Birding is sort of a natural thing for kids....they like to know the names of things, and they pay attention to stuff most grownups don't have the time of day for... like bugs on the steps, and butterflies, and flowers pushing up through the pavement.... and and birds, too. Kids start out loving to be outside, just running around and looking at things and poking around in the dirt.... being so interested in all those creatures that creep and crawl and slither and fly. So what happens?

Well, you know... life.... other video games.... soccer....that all happens. It creeps up. Your kids are no longer 5, now they see other kids with video games, and they decide they have to have Lego Star wars too, and who can blame them?. But can kids who love video games still love nature? Well... of course they can... but here's the catch... YOU have to love nature too, because that's how it works. We can, even with our older school-age children... influence (and by this i mean "make them") love what we love. So... if you want your kids to get out and love nature... well... you're going to have to get out there, too!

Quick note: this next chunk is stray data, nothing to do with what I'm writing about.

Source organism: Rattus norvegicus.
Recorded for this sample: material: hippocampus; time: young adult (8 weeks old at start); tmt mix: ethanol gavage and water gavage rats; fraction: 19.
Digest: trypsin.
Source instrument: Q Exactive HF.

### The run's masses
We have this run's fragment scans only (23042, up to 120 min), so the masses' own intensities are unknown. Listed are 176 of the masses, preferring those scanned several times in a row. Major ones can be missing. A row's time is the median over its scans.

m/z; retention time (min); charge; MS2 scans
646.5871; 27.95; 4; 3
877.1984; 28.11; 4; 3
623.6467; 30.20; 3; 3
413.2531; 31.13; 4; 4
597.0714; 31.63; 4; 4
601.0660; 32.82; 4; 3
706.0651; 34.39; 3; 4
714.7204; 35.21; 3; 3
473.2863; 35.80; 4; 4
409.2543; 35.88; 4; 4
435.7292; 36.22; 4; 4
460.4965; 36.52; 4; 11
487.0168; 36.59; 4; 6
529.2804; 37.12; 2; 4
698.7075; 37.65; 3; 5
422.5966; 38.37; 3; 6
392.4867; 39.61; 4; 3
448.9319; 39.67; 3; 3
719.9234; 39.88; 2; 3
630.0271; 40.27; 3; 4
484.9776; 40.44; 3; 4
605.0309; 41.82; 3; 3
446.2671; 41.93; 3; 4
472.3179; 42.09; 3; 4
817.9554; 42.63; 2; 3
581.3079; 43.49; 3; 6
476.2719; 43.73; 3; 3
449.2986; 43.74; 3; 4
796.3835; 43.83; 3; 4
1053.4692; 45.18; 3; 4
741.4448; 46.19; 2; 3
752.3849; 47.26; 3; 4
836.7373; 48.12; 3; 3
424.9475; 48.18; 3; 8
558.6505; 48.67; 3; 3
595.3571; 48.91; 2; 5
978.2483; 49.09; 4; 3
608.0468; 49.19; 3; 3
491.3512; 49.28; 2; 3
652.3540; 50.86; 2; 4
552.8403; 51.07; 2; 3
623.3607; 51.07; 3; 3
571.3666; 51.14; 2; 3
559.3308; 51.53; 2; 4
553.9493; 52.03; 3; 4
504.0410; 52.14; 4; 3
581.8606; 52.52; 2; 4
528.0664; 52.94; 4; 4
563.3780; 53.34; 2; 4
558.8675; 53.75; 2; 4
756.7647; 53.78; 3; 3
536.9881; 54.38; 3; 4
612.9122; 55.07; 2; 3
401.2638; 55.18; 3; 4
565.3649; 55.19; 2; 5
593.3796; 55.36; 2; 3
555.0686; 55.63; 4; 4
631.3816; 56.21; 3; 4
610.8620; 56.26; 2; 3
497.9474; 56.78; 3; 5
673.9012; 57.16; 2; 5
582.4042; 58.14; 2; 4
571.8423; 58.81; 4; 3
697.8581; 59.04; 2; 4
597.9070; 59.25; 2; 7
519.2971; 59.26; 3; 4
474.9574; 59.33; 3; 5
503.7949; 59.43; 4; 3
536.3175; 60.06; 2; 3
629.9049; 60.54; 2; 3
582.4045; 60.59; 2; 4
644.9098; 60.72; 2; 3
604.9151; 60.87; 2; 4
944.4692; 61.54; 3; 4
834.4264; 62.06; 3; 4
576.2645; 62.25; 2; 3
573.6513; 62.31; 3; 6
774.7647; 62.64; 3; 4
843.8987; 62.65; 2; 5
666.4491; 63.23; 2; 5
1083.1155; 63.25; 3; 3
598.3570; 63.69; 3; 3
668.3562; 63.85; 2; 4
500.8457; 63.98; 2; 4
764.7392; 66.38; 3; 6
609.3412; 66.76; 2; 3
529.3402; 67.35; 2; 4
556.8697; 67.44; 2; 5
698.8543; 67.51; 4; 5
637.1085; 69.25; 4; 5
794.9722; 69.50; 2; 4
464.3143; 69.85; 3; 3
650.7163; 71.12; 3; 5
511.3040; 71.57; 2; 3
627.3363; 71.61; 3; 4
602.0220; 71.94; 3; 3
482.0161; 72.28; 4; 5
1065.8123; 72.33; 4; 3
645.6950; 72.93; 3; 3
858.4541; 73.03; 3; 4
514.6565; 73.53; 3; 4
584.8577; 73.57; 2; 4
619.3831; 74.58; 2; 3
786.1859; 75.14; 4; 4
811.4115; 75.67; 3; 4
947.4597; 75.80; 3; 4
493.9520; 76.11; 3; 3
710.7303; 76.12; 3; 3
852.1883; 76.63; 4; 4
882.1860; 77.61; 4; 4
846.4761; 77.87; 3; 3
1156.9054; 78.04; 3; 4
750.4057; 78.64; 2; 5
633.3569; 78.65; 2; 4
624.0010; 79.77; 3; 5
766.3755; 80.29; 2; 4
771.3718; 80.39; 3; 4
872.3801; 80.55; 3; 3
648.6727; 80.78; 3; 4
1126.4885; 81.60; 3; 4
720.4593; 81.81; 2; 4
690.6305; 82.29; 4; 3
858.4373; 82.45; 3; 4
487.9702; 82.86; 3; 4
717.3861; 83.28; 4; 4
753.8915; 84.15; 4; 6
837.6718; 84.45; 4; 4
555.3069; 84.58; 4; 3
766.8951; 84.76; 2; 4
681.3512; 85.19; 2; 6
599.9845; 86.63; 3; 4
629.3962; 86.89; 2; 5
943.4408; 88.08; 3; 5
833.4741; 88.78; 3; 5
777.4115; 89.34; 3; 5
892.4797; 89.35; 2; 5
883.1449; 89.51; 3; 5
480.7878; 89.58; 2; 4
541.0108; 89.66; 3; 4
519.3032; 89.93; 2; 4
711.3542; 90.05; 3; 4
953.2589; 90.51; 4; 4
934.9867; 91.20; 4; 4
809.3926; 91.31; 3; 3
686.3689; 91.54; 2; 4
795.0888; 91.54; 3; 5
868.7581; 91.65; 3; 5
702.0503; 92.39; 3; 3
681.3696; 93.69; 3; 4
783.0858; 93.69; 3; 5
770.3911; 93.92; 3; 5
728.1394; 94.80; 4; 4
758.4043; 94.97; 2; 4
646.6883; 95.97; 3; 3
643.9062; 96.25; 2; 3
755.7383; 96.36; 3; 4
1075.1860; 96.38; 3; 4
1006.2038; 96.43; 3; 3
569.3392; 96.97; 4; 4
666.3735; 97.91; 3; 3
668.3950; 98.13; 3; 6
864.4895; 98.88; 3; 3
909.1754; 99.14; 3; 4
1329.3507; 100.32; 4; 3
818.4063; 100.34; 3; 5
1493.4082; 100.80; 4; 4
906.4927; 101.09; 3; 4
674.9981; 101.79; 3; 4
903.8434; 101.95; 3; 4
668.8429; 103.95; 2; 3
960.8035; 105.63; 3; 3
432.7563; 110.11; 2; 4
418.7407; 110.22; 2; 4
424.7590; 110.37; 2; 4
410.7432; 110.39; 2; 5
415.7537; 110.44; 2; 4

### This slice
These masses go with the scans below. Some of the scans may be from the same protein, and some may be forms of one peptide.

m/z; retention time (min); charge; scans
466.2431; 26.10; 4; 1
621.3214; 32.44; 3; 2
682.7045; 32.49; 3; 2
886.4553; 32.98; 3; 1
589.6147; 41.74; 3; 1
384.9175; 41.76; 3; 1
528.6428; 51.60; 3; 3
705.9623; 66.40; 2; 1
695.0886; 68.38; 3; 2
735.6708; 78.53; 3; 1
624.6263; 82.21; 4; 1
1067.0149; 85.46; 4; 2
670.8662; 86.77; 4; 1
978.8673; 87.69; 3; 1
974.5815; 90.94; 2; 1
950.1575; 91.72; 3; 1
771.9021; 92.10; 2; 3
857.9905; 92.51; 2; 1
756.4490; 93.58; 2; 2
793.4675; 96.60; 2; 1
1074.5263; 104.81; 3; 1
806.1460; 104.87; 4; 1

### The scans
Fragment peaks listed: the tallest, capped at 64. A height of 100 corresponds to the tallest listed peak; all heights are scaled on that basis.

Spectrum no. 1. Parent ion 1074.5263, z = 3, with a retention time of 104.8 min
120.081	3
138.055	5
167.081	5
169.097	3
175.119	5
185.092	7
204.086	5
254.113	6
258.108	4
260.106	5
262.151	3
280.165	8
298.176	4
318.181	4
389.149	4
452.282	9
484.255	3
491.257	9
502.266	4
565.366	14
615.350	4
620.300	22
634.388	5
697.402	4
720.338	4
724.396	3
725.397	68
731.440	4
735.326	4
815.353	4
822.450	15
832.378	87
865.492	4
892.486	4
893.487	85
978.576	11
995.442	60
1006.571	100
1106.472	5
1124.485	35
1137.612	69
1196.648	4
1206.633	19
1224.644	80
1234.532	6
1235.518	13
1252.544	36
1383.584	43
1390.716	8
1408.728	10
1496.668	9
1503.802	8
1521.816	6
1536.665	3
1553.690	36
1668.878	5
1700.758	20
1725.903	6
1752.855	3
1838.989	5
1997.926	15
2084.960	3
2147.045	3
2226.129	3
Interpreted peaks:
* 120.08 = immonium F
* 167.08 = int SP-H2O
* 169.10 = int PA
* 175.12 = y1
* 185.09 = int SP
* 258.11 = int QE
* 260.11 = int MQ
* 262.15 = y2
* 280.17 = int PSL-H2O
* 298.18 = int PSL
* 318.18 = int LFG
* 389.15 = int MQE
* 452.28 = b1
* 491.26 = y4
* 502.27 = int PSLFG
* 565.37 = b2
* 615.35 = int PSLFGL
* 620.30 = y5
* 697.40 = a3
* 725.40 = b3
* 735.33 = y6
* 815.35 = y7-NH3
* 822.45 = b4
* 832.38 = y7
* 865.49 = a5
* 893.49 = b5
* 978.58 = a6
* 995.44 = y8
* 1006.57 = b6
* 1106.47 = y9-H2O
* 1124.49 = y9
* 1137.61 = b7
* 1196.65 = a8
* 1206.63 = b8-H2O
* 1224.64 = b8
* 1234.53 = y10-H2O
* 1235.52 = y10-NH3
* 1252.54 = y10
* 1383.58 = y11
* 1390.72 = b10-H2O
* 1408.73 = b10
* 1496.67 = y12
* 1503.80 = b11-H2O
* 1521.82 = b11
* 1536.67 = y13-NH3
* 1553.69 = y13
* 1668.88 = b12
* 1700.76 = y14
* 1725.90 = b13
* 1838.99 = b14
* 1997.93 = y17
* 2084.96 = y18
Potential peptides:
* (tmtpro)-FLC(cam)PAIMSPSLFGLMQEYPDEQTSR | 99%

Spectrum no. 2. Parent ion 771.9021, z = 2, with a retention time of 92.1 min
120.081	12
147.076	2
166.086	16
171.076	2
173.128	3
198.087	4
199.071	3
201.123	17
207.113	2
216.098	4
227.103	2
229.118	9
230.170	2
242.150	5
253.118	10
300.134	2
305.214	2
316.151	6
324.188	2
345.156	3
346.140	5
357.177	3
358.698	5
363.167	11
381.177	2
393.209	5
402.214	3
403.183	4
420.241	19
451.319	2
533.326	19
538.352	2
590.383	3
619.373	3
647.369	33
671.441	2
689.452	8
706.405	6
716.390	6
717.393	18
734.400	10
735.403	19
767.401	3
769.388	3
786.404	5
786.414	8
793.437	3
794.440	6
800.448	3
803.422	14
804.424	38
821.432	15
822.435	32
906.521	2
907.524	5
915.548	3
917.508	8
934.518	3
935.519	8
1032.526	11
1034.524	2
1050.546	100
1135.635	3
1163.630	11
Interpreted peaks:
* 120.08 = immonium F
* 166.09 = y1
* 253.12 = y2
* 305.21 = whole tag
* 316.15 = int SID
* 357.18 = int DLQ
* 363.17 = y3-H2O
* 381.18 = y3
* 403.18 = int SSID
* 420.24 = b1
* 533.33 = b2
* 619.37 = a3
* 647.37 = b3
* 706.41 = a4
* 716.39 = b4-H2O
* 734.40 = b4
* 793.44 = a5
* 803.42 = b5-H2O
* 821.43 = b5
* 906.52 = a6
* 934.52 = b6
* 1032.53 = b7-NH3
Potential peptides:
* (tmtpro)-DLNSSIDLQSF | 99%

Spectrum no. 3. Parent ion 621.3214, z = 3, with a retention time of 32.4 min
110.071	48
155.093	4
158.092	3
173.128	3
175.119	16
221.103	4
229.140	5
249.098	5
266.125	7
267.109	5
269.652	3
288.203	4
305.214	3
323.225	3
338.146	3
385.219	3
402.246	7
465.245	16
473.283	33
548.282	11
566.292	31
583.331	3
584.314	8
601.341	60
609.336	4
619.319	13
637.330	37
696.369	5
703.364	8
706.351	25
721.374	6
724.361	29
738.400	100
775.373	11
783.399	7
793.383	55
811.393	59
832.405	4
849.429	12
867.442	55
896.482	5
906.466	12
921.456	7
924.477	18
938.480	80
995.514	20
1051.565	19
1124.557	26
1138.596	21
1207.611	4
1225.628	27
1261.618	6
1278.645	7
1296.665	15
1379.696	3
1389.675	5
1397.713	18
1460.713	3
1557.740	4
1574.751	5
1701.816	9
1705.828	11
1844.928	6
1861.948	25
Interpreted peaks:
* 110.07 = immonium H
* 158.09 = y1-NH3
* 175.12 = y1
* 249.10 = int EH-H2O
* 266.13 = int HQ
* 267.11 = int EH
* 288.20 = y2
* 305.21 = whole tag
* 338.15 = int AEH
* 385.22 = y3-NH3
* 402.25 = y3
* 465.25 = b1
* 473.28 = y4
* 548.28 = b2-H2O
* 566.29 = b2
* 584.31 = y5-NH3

There are all sorts of ways to incorporate nature into your daily life... big ways, like, say, living in a house that abuts conservation land or spending vacations camping... and small ways... and I think the small ways are the best for starting any worthwhile endeavor. Nature is right outside the door... start by paying a little more attention, yourself. Maybe the next time you're sitting there after soccer practice you say to your kid... hey, why don't we just sit for a few minutes, nice just to sit, right? Is that a hawk up there on the lights? (and often, there really is one up there, have you ever noticed?) No need to hurry... because you're not in a hurry, right? Every grown-up knows there's always so much to do, so much to fit into the day... but maybe once in a while... you can just sit and look into the trees for a few minutes.